Osborne will miss target of doubling exports

Exclusive: Office for Budget Responsibility forecasts the UK falling short of Chancellor’s goals

George Osborne is set to miss his target of doubling the UK’s exports by 2020 by a vast margin, according to an analysis of data from the Government’s own official forecaster by The Independent.

In his 2012 Budget speech the Chancellor bemoaned Britain’s falling share of world exports and said: “We want to double our nation’s exports to £1 trillion this decade.”

But in what is likely to prove an embarrassment to the Government, underlying forecasts produced by the Office for Budget Responsibility (OBR) alongside the Autumn Statement this week shows the value of exports in 2019/20 reaching just £617bn.

That would be almost 40 per cent lower than Mr Osborne’s target. In a further blow to the Chancellor the OBR’s forecasts also show the UK’s share of global export markets declining over the next five years, despite the ongoing recovery.

Back in 2010 the Chancellor hoped exports would be a significant contributor to GDP growth and help shift the economy away from its reliance on household consumption. But net trade has dragged down the economy every year since 2011 and looks set to do so in 2014 as well.

 

The OBR’s latest underlying forecasts show this depressing pattern continuing over the rest of the decade, with trade detracting from growth slightly in every year over the next Parliament. Instead, the biggest contributor to growth between 2015 and 2019, in the OBR’s view, will be household consumption. As The Independent revealed yesterday, this consumption will be paid for by households taking on an additional £360bn of unsecured credit.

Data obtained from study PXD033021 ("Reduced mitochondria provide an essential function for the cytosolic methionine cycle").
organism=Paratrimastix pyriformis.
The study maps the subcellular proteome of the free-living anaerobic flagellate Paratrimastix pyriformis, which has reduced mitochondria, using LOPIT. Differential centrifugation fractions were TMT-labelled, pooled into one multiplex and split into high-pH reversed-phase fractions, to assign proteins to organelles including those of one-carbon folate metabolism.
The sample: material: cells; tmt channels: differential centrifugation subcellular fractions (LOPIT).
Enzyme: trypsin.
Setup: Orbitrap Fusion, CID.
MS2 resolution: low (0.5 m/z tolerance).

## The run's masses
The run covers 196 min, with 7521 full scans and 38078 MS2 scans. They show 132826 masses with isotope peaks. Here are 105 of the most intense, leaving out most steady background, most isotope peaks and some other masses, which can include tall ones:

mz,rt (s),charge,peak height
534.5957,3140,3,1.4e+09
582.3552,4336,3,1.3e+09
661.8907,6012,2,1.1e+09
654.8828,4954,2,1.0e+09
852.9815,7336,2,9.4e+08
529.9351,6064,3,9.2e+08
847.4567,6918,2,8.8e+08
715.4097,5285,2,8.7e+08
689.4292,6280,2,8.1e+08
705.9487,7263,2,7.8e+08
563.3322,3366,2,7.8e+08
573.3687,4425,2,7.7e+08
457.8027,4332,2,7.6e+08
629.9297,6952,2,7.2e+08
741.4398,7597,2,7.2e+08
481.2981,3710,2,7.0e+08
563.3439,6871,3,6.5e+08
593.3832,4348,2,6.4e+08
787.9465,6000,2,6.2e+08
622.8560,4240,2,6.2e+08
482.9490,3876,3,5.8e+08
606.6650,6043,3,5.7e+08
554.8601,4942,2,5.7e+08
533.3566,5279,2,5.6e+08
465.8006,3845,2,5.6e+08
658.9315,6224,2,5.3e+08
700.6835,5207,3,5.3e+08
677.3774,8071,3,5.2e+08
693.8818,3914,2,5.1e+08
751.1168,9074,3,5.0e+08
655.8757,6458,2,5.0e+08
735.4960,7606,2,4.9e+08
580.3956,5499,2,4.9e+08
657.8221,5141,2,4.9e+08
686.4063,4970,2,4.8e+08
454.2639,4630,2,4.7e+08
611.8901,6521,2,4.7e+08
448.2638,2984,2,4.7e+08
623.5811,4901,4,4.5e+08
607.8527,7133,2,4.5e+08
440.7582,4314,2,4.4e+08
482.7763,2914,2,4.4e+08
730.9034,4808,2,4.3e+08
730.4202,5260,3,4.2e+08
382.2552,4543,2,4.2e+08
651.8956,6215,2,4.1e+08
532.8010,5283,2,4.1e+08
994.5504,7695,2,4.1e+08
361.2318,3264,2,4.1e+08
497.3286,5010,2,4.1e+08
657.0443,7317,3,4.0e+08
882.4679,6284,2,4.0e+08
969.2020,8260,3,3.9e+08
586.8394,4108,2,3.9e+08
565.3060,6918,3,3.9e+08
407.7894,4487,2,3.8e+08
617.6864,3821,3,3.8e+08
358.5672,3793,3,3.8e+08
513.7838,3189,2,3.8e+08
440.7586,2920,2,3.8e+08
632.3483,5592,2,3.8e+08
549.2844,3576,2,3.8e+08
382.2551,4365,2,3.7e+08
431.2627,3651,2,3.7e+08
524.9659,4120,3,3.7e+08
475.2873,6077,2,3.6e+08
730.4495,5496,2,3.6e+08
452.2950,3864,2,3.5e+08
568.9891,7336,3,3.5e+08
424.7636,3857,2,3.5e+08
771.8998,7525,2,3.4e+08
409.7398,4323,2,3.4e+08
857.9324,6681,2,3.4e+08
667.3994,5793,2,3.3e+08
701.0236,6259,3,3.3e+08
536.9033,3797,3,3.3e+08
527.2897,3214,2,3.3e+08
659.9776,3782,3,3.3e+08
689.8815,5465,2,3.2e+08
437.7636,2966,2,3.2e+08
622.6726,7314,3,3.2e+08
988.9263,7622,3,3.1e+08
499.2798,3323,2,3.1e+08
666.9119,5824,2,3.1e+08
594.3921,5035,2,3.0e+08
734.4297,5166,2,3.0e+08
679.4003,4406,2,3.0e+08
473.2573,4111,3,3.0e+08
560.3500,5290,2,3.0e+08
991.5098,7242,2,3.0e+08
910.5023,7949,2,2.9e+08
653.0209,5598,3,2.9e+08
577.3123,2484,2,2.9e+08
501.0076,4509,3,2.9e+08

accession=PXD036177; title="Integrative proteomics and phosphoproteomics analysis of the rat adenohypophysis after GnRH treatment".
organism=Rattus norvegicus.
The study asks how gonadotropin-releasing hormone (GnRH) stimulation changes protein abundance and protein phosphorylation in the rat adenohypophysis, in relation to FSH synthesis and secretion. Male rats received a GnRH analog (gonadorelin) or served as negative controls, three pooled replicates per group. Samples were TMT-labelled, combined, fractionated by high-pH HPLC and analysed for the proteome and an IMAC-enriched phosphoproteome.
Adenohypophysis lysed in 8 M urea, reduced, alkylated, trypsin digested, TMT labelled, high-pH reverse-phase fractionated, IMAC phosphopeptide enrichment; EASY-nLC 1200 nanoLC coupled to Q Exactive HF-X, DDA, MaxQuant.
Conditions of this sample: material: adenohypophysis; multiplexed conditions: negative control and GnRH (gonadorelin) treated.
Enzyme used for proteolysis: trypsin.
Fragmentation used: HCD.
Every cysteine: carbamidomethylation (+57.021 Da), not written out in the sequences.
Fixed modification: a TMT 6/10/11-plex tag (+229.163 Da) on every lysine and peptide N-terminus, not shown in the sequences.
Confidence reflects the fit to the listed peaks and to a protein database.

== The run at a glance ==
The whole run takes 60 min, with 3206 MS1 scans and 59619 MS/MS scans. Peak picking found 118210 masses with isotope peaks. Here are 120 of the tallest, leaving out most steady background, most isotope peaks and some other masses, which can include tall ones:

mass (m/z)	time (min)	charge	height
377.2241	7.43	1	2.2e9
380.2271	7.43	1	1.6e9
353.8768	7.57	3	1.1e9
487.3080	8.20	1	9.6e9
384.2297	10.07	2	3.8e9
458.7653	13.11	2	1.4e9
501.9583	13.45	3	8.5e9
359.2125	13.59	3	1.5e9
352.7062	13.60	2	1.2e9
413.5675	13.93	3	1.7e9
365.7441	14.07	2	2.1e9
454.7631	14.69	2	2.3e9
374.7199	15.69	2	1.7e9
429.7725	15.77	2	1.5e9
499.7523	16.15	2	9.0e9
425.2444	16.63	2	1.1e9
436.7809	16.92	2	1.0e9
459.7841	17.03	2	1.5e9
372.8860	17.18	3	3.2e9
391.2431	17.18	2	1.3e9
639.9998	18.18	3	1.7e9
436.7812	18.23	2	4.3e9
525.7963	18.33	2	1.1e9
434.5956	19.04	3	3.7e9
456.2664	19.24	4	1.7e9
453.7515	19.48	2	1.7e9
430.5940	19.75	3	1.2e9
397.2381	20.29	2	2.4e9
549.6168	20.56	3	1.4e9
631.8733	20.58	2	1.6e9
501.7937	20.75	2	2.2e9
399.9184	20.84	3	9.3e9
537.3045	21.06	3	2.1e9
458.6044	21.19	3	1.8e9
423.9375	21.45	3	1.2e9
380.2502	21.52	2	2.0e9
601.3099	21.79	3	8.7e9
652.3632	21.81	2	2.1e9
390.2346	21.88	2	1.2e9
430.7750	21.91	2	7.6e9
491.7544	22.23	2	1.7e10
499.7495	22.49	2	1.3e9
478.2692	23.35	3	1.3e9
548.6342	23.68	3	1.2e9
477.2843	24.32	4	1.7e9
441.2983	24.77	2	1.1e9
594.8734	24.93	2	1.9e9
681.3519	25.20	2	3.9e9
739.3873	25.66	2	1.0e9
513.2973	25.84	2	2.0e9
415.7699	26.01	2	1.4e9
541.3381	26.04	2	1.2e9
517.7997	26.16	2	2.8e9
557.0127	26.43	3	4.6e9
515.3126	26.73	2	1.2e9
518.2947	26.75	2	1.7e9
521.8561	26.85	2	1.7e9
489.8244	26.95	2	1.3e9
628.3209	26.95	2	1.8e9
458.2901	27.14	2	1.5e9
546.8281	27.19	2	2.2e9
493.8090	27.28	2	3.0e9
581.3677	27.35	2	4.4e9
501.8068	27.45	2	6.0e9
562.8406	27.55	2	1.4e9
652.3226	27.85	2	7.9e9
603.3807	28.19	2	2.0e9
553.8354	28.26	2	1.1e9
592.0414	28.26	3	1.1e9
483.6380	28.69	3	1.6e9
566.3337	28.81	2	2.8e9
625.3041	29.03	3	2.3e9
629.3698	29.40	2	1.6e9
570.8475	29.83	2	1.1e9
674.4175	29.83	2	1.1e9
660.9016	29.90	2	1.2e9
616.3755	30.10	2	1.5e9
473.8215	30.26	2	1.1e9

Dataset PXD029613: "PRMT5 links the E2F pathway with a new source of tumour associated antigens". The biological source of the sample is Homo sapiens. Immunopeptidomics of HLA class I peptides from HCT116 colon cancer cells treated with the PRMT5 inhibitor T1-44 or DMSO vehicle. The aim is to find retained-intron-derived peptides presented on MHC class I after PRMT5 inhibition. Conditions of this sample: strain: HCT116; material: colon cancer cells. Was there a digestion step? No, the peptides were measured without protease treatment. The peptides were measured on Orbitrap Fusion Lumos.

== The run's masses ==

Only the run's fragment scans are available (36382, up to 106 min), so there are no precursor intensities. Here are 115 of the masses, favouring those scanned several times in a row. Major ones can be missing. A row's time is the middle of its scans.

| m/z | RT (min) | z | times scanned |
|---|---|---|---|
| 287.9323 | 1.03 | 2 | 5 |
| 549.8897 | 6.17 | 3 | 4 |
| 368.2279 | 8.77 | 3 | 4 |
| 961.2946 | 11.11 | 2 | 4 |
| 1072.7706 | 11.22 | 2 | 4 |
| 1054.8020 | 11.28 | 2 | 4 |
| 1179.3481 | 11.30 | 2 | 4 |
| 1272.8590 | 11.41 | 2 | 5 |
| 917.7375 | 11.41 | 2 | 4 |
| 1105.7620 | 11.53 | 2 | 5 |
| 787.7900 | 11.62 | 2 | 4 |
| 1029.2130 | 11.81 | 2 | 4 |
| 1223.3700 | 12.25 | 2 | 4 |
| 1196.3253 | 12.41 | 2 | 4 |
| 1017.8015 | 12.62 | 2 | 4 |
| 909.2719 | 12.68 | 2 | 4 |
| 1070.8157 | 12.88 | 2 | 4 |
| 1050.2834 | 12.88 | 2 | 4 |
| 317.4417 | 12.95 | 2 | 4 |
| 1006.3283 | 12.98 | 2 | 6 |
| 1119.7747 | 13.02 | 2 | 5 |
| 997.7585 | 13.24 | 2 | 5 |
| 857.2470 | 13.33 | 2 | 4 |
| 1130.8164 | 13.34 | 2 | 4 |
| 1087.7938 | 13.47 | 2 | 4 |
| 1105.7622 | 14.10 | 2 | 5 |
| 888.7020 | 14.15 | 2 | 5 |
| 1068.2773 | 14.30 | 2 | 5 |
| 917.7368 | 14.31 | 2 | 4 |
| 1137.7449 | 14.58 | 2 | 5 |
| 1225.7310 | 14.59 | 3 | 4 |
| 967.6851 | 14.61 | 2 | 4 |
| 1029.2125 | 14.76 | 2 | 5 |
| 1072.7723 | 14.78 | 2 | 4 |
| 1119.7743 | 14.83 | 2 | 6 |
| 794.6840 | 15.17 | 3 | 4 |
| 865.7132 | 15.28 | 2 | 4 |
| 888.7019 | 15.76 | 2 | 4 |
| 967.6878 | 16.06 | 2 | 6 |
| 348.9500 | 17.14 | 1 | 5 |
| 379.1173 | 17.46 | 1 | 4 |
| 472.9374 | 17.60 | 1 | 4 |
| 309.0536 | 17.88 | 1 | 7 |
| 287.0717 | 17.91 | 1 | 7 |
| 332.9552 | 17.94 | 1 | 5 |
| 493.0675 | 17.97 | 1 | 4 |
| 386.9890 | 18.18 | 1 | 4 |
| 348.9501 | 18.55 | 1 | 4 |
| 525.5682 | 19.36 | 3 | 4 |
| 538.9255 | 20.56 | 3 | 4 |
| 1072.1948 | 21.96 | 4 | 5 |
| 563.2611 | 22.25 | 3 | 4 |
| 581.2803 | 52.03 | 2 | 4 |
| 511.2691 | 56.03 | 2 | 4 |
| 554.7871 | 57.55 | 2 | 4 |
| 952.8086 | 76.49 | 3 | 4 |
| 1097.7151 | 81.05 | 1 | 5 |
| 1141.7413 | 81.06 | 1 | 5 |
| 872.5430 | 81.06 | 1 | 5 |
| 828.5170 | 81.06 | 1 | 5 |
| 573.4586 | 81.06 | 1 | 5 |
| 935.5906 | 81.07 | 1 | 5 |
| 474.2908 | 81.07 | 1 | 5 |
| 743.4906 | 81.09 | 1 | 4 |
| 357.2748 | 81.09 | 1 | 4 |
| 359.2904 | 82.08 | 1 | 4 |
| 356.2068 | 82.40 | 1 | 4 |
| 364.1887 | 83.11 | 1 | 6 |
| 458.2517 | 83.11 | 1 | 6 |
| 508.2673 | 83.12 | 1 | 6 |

Ministers have blamed the protracted weakness of the eurozone, the UK’s biggest export market, for the disappointment in overseas sales. Andrew Goodwin, of Oxford Economics, said the recent appreciation of sterling, which makes our exports less competitive in global markets, had impeded growth this year.

Mr Goodwin said his own organisation’s forecasts were a little more optimistic on UK export growth than the OBR, but were broadly in line. “It’s going to be slow growing. We’re going to be dragging ourselves forward, not sprinting ahead,” he said.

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In a sign of how rapidly the trade outlook has deteriorated, the OBR slashed its forecast for 2015 export growth this week to 2.4 per cent, down from the 4.7 per cent it expected in March.

The British Chambers of Commerce predicted Mr Osborne would miss his 2020 target earlier this year, saying that the Government was not offering sufficient support for British firms and exporters relative to our economic peers. “We’ve got a Government that is not putting its money where its mouth is” said the BCC’s Director-General, John Longworth.

The Government has taken several trade delegations full of UK executives to big emerging market such as India and China in recent years.

Exports to China last year were up 80 per cent on 2010 levels at a rate of more than £1bn a month, but they have fallen back this year. The UK still exports more to Ireland than the world’s second largest economy.

Exports to India in 2013 were up 40 per cent on 2010 levels, but they are also down sharply so far this year.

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